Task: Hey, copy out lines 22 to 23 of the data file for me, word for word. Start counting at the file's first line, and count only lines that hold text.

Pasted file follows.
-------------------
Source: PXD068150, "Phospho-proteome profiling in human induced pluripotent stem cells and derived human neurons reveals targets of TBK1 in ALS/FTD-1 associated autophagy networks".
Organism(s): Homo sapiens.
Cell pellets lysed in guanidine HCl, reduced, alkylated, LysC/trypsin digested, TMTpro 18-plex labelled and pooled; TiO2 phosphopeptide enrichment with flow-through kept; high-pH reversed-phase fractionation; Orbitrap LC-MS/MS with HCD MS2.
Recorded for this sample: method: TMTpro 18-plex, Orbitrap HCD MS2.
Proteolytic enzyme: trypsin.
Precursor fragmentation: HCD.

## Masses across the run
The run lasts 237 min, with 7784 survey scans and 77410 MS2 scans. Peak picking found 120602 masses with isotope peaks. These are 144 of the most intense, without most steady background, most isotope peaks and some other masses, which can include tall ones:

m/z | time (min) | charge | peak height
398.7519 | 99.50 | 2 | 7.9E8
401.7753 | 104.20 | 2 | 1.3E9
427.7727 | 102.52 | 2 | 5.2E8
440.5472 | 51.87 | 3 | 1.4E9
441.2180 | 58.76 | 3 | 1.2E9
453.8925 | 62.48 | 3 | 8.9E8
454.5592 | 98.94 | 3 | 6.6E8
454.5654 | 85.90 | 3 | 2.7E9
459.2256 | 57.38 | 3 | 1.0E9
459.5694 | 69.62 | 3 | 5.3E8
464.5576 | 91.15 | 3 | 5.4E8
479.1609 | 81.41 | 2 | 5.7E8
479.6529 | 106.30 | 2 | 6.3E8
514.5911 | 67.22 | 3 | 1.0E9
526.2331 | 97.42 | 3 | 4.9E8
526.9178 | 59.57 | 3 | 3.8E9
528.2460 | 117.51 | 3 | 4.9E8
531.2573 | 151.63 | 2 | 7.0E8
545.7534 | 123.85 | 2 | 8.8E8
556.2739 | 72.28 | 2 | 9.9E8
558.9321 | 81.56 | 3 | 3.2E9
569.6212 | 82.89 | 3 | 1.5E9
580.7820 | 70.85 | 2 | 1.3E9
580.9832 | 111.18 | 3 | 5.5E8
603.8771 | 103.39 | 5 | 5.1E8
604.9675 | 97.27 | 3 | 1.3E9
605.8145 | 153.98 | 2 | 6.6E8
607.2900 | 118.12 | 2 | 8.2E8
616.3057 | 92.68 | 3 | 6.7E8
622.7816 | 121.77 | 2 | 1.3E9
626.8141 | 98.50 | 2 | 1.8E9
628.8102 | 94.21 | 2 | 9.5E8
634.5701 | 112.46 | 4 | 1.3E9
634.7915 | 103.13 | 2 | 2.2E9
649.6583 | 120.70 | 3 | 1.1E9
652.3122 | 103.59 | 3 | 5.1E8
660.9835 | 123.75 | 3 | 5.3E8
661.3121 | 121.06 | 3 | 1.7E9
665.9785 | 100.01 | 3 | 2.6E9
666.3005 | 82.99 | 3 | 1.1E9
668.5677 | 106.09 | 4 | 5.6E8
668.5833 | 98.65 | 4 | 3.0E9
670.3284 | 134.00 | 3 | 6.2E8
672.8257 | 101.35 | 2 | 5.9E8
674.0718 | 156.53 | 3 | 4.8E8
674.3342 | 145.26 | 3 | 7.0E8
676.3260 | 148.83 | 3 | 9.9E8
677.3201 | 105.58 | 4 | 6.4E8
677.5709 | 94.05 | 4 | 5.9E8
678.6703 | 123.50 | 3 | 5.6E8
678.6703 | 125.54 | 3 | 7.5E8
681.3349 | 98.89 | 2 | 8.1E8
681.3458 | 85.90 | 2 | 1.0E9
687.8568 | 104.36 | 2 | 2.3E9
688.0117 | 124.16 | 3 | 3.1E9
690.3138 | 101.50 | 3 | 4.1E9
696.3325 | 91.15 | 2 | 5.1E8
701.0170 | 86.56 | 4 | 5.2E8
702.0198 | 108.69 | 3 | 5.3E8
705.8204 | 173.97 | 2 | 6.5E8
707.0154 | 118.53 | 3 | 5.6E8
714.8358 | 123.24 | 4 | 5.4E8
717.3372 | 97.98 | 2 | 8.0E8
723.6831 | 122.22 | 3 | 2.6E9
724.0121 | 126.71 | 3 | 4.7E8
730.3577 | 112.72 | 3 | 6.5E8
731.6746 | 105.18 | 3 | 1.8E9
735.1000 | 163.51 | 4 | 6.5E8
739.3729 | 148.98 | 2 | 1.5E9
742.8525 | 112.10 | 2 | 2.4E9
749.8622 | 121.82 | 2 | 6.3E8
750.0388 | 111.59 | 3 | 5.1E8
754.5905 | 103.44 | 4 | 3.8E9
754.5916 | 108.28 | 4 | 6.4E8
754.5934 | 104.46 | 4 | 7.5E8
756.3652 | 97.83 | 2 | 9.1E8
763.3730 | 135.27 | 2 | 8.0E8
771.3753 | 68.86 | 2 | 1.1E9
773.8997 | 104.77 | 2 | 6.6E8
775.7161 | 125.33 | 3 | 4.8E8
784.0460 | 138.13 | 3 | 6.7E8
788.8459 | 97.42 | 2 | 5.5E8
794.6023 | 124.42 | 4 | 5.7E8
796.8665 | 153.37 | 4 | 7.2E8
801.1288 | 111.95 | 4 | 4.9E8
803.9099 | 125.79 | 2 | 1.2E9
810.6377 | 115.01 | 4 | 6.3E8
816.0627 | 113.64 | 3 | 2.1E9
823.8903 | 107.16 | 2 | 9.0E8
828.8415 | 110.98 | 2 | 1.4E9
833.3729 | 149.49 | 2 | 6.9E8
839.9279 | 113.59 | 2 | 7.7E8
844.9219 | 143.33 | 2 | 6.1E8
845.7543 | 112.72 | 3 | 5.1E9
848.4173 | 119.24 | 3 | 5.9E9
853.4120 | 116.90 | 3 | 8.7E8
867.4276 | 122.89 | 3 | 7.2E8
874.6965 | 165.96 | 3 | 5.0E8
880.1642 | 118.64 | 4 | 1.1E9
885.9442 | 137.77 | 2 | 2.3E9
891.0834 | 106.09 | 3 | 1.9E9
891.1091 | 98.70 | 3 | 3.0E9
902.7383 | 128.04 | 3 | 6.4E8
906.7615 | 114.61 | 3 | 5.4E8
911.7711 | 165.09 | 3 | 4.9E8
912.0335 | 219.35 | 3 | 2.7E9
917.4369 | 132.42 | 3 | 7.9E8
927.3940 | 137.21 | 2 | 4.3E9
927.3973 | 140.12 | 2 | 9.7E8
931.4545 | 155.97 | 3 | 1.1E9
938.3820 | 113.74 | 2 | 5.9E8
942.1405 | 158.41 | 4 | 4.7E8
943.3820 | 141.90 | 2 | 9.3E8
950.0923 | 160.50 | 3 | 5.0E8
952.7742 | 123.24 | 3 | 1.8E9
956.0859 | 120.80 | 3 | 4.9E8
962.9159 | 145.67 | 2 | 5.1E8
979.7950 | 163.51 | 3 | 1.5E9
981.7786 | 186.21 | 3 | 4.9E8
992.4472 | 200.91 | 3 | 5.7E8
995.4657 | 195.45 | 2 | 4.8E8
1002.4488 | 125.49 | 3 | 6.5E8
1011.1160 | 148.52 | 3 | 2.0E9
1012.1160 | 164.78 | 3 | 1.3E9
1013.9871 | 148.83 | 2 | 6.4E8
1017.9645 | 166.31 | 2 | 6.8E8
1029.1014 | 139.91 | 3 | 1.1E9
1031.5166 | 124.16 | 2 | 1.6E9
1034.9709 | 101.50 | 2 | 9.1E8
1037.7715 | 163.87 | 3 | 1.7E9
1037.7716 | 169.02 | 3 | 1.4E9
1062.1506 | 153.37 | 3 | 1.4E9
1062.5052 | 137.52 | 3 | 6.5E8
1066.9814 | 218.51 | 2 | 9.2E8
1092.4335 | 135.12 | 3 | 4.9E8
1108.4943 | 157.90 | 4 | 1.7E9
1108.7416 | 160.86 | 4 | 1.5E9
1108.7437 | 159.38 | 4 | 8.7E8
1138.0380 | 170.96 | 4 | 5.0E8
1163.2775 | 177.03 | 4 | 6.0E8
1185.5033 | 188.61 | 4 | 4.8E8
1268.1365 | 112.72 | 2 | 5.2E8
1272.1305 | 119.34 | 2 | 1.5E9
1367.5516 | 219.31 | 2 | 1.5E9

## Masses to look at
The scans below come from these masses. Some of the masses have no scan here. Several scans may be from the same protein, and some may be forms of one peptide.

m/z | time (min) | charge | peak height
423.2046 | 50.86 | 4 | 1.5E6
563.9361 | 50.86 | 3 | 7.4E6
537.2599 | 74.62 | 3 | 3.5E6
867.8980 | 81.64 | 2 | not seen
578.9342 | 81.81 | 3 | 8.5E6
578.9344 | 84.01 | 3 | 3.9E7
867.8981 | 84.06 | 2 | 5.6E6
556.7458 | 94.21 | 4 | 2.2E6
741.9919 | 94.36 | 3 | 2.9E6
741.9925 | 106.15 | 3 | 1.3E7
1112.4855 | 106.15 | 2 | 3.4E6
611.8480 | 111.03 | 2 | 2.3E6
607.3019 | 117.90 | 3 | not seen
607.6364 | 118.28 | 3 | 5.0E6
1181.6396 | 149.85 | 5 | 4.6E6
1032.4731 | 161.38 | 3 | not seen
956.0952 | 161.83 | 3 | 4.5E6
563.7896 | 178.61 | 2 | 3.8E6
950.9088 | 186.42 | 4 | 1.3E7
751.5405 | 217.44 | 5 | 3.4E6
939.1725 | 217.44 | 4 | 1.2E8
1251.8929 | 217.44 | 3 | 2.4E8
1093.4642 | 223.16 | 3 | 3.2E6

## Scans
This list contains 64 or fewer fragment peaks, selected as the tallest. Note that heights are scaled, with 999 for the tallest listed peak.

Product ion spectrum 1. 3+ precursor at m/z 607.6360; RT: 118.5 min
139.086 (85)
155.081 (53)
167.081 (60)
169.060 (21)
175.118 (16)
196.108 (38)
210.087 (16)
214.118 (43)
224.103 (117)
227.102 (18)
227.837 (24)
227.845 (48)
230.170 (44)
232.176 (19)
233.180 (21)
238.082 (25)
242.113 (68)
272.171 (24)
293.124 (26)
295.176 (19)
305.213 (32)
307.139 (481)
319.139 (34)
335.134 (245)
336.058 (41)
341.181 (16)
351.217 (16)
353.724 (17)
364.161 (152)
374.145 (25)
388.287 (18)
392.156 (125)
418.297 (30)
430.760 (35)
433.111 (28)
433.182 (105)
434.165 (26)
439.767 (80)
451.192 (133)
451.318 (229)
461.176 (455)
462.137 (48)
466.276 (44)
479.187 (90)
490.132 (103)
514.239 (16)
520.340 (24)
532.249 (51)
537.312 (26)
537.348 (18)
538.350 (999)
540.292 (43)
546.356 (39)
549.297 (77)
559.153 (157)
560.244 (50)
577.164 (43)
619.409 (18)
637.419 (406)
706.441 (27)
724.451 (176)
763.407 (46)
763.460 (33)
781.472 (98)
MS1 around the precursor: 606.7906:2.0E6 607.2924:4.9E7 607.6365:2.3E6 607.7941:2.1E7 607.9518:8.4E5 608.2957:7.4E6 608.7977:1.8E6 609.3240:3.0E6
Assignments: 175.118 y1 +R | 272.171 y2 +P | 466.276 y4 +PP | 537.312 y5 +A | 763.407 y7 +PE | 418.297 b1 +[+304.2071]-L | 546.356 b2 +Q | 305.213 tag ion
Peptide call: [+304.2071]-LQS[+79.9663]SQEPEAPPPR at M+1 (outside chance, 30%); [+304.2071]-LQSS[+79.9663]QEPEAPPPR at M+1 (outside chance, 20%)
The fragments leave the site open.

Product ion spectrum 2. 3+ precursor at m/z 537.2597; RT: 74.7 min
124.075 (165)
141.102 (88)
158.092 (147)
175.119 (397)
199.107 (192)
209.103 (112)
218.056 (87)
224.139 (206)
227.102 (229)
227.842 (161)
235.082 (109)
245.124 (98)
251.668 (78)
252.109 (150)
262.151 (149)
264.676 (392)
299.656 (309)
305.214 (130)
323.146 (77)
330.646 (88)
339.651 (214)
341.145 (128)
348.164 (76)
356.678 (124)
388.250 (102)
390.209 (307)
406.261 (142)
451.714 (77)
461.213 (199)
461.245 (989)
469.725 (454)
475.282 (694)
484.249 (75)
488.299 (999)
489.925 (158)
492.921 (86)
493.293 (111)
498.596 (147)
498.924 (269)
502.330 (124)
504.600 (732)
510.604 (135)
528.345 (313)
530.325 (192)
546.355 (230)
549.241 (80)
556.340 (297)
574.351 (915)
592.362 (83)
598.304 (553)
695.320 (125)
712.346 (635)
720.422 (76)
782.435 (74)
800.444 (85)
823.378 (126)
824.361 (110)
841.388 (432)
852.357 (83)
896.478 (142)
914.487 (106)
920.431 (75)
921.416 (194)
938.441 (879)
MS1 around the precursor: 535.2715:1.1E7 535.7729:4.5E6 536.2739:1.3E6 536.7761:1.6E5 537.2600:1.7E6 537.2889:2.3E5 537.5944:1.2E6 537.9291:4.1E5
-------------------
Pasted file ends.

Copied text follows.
479.6529 | 106.30 | 2 | 6.3E8
514.5911 | 67.22 | 3 | 1.0E9